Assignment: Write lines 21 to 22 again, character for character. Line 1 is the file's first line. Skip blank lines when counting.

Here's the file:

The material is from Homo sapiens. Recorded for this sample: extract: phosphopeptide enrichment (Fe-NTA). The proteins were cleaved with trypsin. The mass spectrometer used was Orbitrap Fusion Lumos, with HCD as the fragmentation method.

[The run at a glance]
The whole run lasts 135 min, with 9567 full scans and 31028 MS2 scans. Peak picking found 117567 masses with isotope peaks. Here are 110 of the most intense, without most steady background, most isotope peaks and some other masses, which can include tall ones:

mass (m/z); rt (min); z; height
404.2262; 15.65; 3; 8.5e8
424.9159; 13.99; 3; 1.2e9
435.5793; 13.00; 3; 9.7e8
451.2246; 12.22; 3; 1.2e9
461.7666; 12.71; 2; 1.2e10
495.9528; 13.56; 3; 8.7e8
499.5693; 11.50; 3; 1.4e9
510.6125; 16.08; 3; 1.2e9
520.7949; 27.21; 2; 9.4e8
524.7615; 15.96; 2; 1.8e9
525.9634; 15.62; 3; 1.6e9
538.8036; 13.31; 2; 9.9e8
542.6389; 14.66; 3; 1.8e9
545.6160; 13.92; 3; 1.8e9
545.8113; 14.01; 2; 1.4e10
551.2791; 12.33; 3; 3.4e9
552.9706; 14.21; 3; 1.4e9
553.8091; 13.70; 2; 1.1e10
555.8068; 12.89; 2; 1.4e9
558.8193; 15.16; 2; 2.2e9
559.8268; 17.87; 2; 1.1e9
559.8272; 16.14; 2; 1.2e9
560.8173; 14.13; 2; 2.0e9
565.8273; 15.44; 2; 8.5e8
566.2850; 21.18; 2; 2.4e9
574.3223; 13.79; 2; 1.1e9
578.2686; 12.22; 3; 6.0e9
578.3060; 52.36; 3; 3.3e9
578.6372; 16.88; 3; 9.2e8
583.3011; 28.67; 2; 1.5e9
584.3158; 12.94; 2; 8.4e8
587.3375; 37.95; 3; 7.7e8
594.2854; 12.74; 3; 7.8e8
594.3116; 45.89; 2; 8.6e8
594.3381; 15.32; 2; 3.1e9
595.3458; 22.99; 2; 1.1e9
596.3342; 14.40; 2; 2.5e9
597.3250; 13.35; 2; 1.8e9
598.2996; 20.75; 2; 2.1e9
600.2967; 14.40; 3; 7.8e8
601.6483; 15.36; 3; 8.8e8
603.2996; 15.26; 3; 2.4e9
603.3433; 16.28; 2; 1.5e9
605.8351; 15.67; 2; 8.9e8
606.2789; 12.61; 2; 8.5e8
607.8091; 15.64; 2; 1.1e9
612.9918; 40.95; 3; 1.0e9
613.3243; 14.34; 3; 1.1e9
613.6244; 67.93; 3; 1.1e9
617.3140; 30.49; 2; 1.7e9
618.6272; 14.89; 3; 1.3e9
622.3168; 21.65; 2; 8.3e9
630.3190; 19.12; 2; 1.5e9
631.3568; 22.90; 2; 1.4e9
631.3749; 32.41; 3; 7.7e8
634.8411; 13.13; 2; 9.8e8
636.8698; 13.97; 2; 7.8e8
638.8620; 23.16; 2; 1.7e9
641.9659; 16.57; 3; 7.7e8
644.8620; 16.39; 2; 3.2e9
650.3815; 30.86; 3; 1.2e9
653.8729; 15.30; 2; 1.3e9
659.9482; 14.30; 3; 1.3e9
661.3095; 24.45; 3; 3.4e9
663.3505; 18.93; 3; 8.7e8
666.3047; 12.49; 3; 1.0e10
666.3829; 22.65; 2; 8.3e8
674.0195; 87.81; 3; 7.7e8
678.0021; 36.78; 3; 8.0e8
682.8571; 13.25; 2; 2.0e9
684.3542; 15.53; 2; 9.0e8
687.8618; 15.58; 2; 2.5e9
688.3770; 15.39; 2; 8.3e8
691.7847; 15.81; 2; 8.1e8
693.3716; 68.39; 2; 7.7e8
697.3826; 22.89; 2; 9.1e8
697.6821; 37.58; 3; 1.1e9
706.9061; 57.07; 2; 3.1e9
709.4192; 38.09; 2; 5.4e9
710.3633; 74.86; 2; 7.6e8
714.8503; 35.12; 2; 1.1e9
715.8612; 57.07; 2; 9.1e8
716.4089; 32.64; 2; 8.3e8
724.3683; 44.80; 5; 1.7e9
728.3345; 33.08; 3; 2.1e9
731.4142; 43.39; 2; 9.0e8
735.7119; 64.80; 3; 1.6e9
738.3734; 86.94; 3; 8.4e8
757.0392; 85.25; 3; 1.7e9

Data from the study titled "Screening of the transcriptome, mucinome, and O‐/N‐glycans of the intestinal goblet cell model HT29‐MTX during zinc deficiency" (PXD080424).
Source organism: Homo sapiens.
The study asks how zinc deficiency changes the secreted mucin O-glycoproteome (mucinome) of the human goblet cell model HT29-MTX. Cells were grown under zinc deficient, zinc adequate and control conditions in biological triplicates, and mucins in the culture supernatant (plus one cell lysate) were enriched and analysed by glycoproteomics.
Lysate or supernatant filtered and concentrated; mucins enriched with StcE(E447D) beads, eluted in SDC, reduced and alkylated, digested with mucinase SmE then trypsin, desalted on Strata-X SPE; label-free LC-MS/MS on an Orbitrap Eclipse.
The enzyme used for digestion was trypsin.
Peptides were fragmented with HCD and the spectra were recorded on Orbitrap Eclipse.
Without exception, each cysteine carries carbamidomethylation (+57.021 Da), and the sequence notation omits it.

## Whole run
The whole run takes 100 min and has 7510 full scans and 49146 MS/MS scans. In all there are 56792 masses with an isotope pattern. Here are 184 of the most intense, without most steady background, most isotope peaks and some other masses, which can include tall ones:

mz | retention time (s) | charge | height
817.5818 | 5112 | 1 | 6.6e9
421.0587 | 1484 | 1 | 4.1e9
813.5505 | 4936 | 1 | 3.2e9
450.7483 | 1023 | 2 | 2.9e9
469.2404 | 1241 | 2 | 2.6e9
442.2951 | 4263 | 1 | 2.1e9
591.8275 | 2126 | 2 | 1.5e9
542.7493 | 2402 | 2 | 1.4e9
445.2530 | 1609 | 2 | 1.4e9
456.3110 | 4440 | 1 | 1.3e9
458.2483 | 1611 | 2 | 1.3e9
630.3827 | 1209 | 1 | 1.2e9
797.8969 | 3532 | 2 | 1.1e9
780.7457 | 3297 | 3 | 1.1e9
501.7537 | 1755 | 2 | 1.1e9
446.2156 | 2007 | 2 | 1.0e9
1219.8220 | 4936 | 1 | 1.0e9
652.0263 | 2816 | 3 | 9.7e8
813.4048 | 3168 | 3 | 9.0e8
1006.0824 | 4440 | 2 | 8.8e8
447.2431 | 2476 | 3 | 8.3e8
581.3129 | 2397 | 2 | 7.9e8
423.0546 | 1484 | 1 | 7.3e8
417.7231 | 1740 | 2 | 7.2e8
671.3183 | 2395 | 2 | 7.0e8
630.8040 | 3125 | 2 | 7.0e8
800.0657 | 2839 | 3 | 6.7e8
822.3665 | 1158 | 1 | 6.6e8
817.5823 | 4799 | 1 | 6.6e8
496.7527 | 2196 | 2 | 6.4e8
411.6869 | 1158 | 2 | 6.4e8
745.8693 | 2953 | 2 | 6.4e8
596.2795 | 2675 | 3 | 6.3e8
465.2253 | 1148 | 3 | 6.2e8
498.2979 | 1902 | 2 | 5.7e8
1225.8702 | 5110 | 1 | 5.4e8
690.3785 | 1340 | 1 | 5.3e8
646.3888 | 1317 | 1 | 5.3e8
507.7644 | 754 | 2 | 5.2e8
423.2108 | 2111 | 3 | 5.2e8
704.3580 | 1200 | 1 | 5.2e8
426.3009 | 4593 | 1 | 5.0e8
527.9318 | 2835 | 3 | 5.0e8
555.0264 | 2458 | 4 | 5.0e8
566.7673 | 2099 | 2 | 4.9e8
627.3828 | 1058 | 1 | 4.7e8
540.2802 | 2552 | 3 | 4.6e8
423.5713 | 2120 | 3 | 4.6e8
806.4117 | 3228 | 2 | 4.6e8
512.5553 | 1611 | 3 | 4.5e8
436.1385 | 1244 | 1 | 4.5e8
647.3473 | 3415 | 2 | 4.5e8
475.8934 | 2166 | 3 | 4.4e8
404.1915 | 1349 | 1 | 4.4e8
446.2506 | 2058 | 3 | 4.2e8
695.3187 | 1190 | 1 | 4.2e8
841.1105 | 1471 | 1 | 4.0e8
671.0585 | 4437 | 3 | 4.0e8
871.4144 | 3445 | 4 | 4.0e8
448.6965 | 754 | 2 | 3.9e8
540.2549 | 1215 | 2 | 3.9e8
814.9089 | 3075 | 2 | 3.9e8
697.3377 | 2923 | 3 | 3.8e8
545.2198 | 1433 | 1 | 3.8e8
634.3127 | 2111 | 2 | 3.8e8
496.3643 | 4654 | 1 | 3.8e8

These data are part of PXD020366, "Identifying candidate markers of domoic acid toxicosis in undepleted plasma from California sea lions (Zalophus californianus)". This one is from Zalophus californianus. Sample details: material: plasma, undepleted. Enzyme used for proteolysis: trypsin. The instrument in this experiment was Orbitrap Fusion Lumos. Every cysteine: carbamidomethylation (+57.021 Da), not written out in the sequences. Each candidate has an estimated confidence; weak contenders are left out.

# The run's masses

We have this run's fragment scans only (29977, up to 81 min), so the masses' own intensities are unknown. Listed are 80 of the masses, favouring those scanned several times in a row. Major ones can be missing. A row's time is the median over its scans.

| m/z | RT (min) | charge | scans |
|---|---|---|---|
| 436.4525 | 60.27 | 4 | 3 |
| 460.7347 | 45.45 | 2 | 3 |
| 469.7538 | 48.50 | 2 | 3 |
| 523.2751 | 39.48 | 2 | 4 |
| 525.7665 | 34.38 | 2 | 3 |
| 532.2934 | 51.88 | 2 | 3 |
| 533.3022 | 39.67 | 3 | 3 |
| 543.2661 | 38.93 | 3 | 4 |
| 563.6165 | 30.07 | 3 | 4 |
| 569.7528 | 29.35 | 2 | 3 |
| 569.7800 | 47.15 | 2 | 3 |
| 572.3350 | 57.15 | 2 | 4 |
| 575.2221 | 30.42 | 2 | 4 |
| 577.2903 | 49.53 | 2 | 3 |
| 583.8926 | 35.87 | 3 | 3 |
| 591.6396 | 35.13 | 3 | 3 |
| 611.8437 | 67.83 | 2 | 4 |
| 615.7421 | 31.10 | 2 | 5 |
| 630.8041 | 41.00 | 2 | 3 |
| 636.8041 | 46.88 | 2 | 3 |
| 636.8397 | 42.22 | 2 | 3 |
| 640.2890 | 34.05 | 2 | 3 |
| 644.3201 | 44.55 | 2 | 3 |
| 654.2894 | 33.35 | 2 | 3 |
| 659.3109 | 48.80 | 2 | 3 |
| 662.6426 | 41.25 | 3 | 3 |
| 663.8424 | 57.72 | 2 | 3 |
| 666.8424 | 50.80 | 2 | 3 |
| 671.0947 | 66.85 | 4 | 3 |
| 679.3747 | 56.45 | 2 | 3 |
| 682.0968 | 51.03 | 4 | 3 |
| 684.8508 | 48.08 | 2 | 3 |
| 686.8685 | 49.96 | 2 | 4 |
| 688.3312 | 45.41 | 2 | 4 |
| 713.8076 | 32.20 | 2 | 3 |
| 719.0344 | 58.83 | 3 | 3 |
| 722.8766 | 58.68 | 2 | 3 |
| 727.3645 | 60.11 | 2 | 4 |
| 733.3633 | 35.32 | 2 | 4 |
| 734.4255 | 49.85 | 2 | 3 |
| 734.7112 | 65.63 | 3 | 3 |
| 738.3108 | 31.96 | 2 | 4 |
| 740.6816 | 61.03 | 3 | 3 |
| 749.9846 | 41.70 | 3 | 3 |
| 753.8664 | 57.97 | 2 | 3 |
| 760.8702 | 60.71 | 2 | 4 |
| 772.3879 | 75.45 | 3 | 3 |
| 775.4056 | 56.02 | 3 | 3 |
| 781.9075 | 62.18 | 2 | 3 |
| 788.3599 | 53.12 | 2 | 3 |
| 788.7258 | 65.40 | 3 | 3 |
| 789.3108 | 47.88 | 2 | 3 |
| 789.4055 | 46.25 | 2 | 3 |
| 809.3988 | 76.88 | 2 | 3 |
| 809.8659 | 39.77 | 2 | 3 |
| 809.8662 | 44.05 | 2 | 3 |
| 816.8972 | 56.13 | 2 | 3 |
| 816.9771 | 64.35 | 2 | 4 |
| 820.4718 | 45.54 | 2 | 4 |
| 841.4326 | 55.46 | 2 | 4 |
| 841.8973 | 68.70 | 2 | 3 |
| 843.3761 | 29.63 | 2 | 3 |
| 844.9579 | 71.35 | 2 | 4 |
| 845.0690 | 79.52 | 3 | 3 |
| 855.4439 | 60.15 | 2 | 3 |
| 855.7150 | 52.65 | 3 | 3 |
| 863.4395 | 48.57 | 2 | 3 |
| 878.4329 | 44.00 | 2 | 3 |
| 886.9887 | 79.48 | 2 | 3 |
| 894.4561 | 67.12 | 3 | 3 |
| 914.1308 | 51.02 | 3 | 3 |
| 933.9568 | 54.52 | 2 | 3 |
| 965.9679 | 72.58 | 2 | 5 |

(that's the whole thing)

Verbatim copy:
552.9706; 14.21; 3; 1.4e9
553.8091; 13.70; 2; 1.1e10